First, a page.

12 February 2015 | 19 Comments
One of the most popular entries ever on this blog is something I wrote about a year ago called An Open Letter to Small Game Conventions from a Tiny Publishing Company. I posted a follow up to that entry a few months later, The Hard Data Behind Play-and-Win.
These posts detailed something called “play-and-win,” which works as follows: Tabletop game convention attendees check out games from a play-to-win area. When they’re finished playing, they write the names of everyone who played or taught it on a piece of paper, which they deposit in a jar next to that specific game. At the end of the convention, one of those people will be randomly chosen to take home the game.
I consider play-and-win to be the ideal system for publishers, conventions, and attendees. It’s a way for a publisher to motivate a lot of people to play your game (hopefully generating sales) and reward someone who is interested in the game (instead of a general raffle), it’s a compelling sell for conventions to attract attendees, and it’s really exciting for attendees who have the chance to win the games they play.
After the original open letter went viral, a ton of conventions adopted this system, and I got requests from many of them. I donated somewhere around 200 copies of Euphoria to play-and-win sections in 2014.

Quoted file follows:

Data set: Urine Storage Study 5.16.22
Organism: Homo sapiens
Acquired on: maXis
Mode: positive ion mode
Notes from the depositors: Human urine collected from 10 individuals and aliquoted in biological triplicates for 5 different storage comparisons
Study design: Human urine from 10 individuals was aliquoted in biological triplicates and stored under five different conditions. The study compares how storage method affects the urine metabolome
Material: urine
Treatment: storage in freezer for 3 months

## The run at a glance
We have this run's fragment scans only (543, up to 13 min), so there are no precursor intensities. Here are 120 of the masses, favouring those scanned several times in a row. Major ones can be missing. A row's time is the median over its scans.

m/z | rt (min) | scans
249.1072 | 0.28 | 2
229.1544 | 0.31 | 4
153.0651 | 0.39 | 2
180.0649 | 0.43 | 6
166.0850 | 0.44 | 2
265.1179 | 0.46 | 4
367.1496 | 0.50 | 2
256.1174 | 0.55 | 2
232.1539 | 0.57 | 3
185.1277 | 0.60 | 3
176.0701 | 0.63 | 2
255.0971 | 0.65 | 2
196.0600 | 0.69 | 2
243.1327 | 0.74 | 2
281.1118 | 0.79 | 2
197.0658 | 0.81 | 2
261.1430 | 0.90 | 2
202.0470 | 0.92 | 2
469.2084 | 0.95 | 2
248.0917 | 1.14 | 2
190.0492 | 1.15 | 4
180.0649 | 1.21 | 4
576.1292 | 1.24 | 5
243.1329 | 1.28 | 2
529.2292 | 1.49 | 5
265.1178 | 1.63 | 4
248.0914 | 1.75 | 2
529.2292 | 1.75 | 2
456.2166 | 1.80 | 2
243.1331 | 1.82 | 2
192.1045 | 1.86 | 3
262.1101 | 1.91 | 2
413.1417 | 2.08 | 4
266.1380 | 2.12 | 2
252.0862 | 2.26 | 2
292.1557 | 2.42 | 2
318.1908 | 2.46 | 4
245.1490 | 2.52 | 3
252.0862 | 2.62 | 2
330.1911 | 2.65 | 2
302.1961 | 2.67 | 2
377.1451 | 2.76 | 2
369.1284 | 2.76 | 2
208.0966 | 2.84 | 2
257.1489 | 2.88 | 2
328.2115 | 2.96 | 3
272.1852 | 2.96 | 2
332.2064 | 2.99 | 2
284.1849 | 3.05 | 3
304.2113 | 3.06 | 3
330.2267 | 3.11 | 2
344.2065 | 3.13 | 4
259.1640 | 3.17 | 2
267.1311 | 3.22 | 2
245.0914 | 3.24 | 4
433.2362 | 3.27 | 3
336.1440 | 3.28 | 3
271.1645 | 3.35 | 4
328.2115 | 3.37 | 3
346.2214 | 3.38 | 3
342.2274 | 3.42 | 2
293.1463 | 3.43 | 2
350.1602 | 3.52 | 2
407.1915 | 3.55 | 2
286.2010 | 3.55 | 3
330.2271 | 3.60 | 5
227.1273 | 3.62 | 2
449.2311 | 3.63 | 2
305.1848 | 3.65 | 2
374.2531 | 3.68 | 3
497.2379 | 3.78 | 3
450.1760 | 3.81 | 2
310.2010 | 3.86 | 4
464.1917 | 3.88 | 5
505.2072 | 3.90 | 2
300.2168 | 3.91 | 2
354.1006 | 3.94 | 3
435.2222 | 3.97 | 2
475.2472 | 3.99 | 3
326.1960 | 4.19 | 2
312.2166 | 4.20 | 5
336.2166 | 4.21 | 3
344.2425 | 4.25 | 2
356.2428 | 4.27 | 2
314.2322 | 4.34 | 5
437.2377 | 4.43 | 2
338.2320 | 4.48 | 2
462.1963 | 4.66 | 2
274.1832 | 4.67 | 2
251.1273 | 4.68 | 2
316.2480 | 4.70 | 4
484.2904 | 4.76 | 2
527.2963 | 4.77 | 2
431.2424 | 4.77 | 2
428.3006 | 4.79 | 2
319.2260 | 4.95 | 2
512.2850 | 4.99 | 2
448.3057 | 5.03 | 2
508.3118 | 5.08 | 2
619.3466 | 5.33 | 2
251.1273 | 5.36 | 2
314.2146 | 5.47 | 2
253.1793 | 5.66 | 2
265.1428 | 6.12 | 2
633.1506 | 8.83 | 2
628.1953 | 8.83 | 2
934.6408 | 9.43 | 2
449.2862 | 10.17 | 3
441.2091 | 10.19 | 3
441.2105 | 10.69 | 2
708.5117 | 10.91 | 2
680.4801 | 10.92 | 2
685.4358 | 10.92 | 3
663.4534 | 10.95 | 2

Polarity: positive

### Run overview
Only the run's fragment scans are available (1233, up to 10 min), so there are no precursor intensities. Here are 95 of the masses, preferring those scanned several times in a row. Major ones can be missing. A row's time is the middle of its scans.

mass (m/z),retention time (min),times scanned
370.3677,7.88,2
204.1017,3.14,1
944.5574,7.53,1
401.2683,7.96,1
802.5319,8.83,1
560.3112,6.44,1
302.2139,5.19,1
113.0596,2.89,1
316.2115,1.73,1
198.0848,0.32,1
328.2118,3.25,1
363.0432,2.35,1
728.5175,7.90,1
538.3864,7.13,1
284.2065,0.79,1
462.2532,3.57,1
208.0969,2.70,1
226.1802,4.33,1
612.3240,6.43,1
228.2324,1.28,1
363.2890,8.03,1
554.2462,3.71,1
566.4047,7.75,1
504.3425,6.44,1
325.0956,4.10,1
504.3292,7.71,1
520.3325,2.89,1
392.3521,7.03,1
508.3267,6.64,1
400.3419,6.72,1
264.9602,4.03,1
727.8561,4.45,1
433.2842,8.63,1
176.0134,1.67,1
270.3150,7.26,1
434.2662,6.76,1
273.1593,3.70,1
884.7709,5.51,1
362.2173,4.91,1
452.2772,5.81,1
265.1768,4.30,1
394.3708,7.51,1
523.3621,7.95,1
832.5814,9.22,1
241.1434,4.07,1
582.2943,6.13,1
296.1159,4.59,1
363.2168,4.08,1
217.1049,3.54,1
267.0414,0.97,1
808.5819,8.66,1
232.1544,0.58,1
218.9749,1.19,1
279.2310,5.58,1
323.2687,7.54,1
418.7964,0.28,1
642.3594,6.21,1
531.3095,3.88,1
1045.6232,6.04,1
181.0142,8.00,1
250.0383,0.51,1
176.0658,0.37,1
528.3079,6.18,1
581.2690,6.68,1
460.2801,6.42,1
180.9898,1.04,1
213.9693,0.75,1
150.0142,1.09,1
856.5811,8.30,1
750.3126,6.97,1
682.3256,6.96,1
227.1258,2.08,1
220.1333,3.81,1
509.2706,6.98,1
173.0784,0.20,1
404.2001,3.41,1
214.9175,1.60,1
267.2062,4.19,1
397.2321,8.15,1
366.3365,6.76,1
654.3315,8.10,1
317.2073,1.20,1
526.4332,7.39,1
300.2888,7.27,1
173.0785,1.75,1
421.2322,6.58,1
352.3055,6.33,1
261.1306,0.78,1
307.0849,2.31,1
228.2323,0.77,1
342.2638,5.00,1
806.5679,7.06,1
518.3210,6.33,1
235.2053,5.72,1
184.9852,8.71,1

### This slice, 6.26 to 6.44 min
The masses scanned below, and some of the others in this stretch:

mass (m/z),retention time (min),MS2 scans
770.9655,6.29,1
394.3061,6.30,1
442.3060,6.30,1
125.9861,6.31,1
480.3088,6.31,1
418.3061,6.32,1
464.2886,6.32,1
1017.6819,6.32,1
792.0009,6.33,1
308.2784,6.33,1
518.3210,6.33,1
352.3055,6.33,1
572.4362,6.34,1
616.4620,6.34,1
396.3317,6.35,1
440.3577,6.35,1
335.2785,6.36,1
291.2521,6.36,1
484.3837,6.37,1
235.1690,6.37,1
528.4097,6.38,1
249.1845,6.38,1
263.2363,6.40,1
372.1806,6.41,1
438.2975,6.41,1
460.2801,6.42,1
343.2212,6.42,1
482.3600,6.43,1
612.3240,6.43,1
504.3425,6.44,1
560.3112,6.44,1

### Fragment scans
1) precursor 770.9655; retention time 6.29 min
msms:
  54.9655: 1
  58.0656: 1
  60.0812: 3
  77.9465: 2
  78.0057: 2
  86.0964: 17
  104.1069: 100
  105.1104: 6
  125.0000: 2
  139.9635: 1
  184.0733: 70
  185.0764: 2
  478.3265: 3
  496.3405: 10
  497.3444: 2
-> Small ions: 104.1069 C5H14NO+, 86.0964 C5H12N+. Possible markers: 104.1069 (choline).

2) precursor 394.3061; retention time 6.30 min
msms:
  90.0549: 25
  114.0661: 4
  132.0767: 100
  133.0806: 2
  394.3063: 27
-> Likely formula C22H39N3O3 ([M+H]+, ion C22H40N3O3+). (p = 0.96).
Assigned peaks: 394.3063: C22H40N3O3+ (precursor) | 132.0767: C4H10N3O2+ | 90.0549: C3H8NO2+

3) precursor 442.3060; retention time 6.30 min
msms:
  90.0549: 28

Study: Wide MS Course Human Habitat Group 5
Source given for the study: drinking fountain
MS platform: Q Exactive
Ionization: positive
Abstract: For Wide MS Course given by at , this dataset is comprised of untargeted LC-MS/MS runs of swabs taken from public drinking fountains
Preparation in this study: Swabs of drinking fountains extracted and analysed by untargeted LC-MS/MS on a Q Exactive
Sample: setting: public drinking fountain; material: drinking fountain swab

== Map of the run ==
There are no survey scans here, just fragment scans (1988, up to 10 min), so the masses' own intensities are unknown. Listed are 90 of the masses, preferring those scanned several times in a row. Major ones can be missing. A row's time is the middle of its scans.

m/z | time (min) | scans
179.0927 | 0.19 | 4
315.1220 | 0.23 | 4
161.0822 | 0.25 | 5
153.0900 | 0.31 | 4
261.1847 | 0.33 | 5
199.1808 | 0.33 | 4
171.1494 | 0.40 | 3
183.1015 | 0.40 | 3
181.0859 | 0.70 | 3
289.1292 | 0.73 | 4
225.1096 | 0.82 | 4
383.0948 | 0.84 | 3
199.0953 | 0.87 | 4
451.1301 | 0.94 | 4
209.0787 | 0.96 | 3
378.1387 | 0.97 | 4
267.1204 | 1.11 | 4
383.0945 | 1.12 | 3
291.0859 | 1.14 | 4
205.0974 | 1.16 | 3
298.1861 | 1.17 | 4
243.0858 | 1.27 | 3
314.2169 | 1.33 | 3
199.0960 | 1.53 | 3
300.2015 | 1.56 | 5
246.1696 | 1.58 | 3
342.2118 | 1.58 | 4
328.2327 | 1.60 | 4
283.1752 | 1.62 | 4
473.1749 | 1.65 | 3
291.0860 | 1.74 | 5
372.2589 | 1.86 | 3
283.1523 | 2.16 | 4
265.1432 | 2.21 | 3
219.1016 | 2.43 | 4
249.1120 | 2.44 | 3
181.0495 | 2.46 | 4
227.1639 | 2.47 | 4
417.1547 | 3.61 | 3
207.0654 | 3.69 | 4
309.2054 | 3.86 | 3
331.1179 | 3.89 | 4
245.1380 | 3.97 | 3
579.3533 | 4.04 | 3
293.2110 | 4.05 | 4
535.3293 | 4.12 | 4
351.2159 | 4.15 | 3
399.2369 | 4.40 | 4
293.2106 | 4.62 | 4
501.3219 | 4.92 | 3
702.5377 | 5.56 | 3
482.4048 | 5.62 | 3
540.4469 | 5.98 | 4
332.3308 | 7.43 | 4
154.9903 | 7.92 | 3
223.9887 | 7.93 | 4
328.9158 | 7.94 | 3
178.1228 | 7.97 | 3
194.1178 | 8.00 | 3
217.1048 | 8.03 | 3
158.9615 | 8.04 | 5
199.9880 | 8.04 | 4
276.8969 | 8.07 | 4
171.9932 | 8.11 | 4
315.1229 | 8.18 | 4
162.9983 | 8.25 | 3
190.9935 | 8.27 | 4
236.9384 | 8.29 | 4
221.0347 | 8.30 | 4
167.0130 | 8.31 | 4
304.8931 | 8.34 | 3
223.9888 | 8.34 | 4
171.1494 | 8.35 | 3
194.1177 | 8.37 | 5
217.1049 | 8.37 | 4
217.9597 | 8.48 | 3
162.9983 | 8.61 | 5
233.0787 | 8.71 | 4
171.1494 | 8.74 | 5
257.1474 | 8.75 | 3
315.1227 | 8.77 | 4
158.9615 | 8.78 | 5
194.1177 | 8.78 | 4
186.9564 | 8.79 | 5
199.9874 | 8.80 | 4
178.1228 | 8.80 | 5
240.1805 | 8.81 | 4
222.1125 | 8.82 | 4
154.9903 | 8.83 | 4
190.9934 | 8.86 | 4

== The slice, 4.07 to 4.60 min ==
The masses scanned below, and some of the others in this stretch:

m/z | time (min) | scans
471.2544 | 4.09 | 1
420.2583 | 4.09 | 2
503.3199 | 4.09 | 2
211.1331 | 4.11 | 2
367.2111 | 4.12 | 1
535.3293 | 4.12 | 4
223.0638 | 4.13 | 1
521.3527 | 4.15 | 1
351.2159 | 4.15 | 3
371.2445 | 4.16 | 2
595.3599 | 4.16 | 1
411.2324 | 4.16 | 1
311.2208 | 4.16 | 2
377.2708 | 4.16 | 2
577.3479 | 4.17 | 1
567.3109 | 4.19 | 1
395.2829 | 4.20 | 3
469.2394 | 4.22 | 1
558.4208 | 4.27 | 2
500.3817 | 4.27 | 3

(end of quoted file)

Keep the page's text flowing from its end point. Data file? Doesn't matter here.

However, receiving requests for donations, responding to those requests, mailing out games, and tracking all of that information takes a lot of time. That isn’t just for me–I can only imagine the amount of time that convention volunteers spend to gather contact information from publishers and reach out to each of them. Play-and-win requires much more annual work for conventions than traditional game libraries.
So I created a new system.
That link takes you to a Google Doc where conventions can enter their information and update it on an annual basis. They no longer need to reach out to individual publishers one by one, as publishers can access the Google Doc at any time. It’s formatted to make bulk shipping easy for publishers.
A secondary benefit of this system is that it might help people discover new conventions in their area.
If you’re a tabletop game publisher who wants to use this list from now on, you can enter your information on the last tab of the Google Doc so the conventions no longer need to contact you directly. The next time you get such a request, you can point the convention to the Google Doc.
This system is new, and I’m open to feedback to improve it. Currently there are over 30 conventions on the spreadsheet, and that number can increase significantly if other conventions enter their information on the document.